Most people can enjoy pomegranate juice and fresh pomegranate arils, which are the edible seeds and juice sacs, without worrying about side effects. In spite of pomegranate’s overall safety, it can interact with medications and should be used cautiously in people with medical conditions such as diabetes. Be aware that the root and bark contain toxic substances, so don’t use products that include either one in the ingredients
Different Forms of Pomegranate
You can safely drink up to 12 ounces of pomegranate juice daily, reports the University of Maryland Medical Center. It takes the arils from three large pomegranates to yield about 12 ounces of juice, so you probably won't eat enough fresh fruit to exceed the safe amount. Both have the potential to cause similar side effects if you consume too much.
Some pomegranate supplements only contain ellagitannin, or ellagic acid, which is one of the antioxidants in pomegranates. A study published in November 2007 in the "Journal of Agricultural and Food Chemistry" found that this form of pomegranate did not cause side effects. More research is needed to verify their safety, however.
While pomegranate juice is safe for pregnant women, they should not consume pomegranate extract due to concerns it might contain a small amount of the toxic rind, reports the University of Maryland Medical Center.
Pomegranate might lower blood pressure, so consult your health care provider before consuming any form of the fruit if you already have low blood pressure. If you're scheduled for surgery, stop consuming pomegranate two weeks ahead of time due to its potential impact on blood pressure.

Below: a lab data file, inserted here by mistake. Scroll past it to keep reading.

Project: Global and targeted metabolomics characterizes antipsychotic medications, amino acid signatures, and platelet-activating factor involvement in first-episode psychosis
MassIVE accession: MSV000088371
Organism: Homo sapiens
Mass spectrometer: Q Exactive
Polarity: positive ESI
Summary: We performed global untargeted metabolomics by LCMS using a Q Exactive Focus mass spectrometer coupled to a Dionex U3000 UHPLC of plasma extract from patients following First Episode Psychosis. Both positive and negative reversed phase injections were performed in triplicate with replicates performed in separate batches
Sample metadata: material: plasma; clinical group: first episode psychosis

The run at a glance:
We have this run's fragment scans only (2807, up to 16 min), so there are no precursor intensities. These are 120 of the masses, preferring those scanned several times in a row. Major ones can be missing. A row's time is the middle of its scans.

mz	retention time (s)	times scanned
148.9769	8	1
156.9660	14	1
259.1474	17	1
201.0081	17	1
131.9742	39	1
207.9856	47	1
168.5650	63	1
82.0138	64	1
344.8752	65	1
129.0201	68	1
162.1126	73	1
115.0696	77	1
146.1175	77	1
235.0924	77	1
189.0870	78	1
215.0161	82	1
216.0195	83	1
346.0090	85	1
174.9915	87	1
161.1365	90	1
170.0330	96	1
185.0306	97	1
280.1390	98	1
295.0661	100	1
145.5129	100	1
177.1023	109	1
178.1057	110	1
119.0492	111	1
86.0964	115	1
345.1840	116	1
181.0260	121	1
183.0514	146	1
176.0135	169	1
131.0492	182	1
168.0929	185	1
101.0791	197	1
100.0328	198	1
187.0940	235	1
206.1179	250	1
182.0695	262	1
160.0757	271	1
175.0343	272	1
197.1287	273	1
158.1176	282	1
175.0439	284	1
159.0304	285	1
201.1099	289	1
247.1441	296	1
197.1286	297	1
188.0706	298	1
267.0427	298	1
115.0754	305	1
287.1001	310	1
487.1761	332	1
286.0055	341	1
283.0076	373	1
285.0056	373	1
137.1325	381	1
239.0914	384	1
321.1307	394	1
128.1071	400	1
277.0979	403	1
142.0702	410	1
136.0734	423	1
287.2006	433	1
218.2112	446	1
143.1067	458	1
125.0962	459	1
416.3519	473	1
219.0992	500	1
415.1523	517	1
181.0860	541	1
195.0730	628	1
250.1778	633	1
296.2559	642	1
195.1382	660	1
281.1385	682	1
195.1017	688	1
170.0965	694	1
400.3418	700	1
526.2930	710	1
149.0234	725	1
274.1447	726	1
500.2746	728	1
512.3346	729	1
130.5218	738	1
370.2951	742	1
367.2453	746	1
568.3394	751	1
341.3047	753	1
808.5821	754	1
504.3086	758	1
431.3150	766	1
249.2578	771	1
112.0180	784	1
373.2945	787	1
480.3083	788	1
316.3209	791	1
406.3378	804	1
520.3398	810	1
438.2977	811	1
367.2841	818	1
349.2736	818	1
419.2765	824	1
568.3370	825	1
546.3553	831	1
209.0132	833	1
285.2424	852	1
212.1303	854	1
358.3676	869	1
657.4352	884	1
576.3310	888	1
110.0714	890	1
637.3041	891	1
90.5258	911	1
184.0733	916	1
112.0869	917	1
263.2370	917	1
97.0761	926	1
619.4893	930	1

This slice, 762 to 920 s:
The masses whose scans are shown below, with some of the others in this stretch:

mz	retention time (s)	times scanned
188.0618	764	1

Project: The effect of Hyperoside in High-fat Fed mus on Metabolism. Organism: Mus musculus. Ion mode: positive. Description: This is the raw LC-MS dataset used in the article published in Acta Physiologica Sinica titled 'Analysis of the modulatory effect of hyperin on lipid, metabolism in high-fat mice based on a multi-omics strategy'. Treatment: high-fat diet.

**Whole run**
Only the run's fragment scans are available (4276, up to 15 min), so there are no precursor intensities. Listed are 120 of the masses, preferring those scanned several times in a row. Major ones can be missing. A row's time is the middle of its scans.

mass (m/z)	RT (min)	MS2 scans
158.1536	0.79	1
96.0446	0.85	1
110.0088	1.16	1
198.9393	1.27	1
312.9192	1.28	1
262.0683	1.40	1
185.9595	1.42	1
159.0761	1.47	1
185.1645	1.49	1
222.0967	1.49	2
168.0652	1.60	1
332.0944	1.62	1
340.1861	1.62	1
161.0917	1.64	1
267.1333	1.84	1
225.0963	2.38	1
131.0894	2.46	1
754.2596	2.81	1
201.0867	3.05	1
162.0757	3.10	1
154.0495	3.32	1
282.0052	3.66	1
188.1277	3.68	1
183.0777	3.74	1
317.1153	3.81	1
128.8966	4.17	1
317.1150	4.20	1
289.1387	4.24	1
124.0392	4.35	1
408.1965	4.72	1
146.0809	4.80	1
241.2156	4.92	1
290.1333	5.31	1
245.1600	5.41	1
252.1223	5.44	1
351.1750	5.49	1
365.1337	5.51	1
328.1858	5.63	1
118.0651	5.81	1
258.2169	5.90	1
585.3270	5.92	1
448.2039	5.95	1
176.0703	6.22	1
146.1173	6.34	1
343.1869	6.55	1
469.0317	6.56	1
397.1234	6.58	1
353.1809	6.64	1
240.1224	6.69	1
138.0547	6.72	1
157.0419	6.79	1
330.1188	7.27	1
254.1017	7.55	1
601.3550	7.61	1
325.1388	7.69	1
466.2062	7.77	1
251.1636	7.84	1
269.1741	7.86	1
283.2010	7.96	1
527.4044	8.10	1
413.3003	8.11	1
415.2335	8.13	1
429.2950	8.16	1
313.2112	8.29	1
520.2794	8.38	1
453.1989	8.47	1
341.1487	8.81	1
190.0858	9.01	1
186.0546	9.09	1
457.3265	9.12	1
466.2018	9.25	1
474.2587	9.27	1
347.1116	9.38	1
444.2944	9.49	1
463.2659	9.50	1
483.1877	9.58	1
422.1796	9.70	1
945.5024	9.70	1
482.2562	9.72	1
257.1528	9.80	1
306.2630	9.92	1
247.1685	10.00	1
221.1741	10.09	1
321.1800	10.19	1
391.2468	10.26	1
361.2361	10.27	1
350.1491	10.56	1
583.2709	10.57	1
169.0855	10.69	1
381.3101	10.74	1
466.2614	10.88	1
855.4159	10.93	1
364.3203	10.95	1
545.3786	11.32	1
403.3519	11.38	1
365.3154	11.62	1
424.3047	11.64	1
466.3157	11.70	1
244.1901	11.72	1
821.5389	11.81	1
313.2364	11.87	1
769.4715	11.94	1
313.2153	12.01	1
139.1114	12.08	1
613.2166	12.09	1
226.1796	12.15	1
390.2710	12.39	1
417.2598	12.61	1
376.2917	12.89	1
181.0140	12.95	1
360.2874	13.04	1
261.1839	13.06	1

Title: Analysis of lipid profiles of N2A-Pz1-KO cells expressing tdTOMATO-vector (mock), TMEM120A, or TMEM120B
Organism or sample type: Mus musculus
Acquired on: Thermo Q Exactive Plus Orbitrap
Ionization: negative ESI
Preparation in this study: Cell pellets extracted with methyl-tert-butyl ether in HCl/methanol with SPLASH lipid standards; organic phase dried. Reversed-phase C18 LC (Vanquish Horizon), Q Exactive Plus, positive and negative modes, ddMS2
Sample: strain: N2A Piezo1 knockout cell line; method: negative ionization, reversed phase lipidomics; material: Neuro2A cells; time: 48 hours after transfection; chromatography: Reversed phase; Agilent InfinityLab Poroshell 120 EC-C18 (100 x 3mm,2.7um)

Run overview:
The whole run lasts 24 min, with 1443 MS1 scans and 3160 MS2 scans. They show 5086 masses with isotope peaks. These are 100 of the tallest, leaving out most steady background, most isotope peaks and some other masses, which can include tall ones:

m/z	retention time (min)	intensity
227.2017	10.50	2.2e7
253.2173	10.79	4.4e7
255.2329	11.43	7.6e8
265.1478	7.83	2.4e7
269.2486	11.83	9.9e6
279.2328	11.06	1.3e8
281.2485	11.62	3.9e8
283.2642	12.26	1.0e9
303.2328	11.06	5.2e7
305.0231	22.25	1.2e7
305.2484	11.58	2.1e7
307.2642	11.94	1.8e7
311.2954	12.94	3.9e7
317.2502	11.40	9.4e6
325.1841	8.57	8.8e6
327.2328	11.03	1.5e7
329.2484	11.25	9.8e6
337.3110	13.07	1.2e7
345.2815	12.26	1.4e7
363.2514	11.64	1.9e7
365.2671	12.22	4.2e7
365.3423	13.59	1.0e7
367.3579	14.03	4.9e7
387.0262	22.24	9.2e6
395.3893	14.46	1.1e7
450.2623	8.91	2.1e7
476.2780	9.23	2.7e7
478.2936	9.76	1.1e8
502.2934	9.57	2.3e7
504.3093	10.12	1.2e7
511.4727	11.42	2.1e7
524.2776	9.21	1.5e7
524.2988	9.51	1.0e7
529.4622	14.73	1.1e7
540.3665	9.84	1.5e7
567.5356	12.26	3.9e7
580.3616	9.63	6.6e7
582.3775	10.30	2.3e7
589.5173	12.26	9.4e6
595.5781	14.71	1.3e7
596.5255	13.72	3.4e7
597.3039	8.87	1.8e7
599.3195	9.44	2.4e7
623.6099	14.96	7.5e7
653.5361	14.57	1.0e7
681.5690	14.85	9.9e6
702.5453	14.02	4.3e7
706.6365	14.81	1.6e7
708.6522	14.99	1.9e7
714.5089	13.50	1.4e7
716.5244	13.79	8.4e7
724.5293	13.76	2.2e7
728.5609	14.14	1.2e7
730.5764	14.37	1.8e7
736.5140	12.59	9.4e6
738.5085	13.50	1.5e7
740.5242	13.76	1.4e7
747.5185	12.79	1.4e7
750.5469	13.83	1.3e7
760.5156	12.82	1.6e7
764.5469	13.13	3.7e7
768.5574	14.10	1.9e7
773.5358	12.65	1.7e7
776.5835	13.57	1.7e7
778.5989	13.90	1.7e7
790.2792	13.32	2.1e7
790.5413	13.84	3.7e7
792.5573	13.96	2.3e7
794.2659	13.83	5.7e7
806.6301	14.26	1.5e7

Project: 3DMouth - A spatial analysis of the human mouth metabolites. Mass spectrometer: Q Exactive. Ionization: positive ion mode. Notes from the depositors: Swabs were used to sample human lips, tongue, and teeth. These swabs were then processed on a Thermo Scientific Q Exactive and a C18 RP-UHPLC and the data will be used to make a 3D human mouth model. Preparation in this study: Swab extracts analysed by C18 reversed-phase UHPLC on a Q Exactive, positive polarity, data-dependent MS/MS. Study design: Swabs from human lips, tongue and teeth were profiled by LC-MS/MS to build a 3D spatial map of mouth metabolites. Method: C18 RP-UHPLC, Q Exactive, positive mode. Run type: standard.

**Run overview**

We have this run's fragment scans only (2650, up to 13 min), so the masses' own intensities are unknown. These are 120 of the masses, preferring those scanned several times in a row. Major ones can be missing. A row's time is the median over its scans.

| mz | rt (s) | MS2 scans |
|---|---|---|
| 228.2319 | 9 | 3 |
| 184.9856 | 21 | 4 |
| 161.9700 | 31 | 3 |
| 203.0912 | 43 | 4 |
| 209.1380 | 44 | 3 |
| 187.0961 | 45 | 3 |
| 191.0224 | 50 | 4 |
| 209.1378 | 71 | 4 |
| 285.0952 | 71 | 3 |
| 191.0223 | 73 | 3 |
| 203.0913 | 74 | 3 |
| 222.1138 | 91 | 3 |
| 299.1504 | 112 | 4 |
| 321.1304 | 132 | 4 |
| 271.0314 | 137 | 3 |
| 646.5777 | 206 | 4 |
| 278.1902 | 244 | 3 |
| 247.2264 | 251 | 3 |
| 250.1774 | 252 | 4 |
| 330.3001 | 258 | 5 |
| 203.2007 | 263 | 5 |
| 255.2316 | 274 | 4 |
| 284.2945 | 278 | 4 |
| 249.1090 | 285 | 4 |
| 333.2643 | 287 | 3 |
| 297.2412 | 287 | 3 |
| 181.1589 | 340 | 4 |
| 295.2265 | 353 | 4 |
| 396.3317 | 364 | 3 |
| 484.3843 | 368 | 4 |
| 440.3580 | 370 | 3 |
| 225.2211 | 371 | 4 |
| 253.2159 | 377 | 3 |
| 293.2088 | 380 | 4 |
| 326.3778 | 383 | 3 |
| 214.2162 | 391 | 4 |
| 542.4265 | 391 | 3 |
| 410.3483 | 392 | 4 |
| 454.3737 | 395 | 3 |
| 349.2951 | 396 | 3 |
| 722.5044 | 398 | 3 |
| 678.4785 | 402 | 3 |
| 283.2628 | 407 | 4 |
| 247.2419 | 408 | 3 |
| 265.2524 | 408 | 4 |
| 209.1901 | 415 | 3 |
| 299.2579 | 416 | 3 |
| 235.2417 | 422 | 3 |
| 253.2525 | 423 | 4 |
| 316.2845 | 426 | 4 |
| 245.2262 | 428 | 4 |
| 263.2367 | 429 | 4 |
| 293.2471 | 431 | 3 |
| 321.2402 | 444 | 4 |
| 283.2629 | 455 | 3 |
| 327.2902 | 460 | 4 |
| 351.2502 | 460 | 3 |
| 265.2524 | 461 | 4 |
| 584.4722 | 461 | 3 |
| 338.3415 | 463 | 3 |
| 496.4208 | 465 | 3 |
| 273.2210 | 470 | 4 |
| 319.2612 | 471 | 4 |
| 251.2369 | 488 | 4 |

Pomegranate juice can interfere with liver enzymes that metabolize many different types of medications. Protect your health by talking to your physician before consuming pomegranates if you take prescription medications. This is especially important if you take angiotensin-converting enzyme inhibitors, blood-thinning medications or medications used to lower blood pressure.
Pomegranate juice has varying effects depending on the medication. It may boost the strength of ACE inhibitors and increase the risk of bleeding for people on blood-thinning medications. In rare cases, pomegranate juice may cause kidney damage if you’re on cholesterol-lowering medications known as statins.
Pomegranates can cause allergic reactions, according to the American Academy of Allergy, Asthma and Immunology. People with a pomegranate allergy may also react to peaches, hazelnuts, peanuts and walnuts because they have the same proteins. A reaction to pomegranates may range from skin and respiratory symptoms to life-threatening symptoms such as difficulty breathing and low blood pressure.
You may be sensitive to pomegranates if you’re allergic to plants, reports MedlinePlus. This type of cross reaction is known as oral allergy syndrome. Symptoms are usually limited to the mouth and go away quickly.
Beware of Sugar and Calories
If you eat 1/2 cup of arils from a fresh pomegranate, you’ll get 12 grams of sugar and 72 calories, reports the U.S. Department of Agriculture. By comparison, 1 cup of pomegranate juice has 32 grams of sugar and 134 calories. This number of calories from one drink can easily play havoc with your daily calorie goals and lead to weight gain.
Even though the sugar in pure pomegranate juice is natural rather than added, 32 grams is the equivalent of 8 teaspoons of granulated sugar. The University of Maryland Medical Center recommends consulting with your health care provider before drinking pomegranate juice if you have diabetes.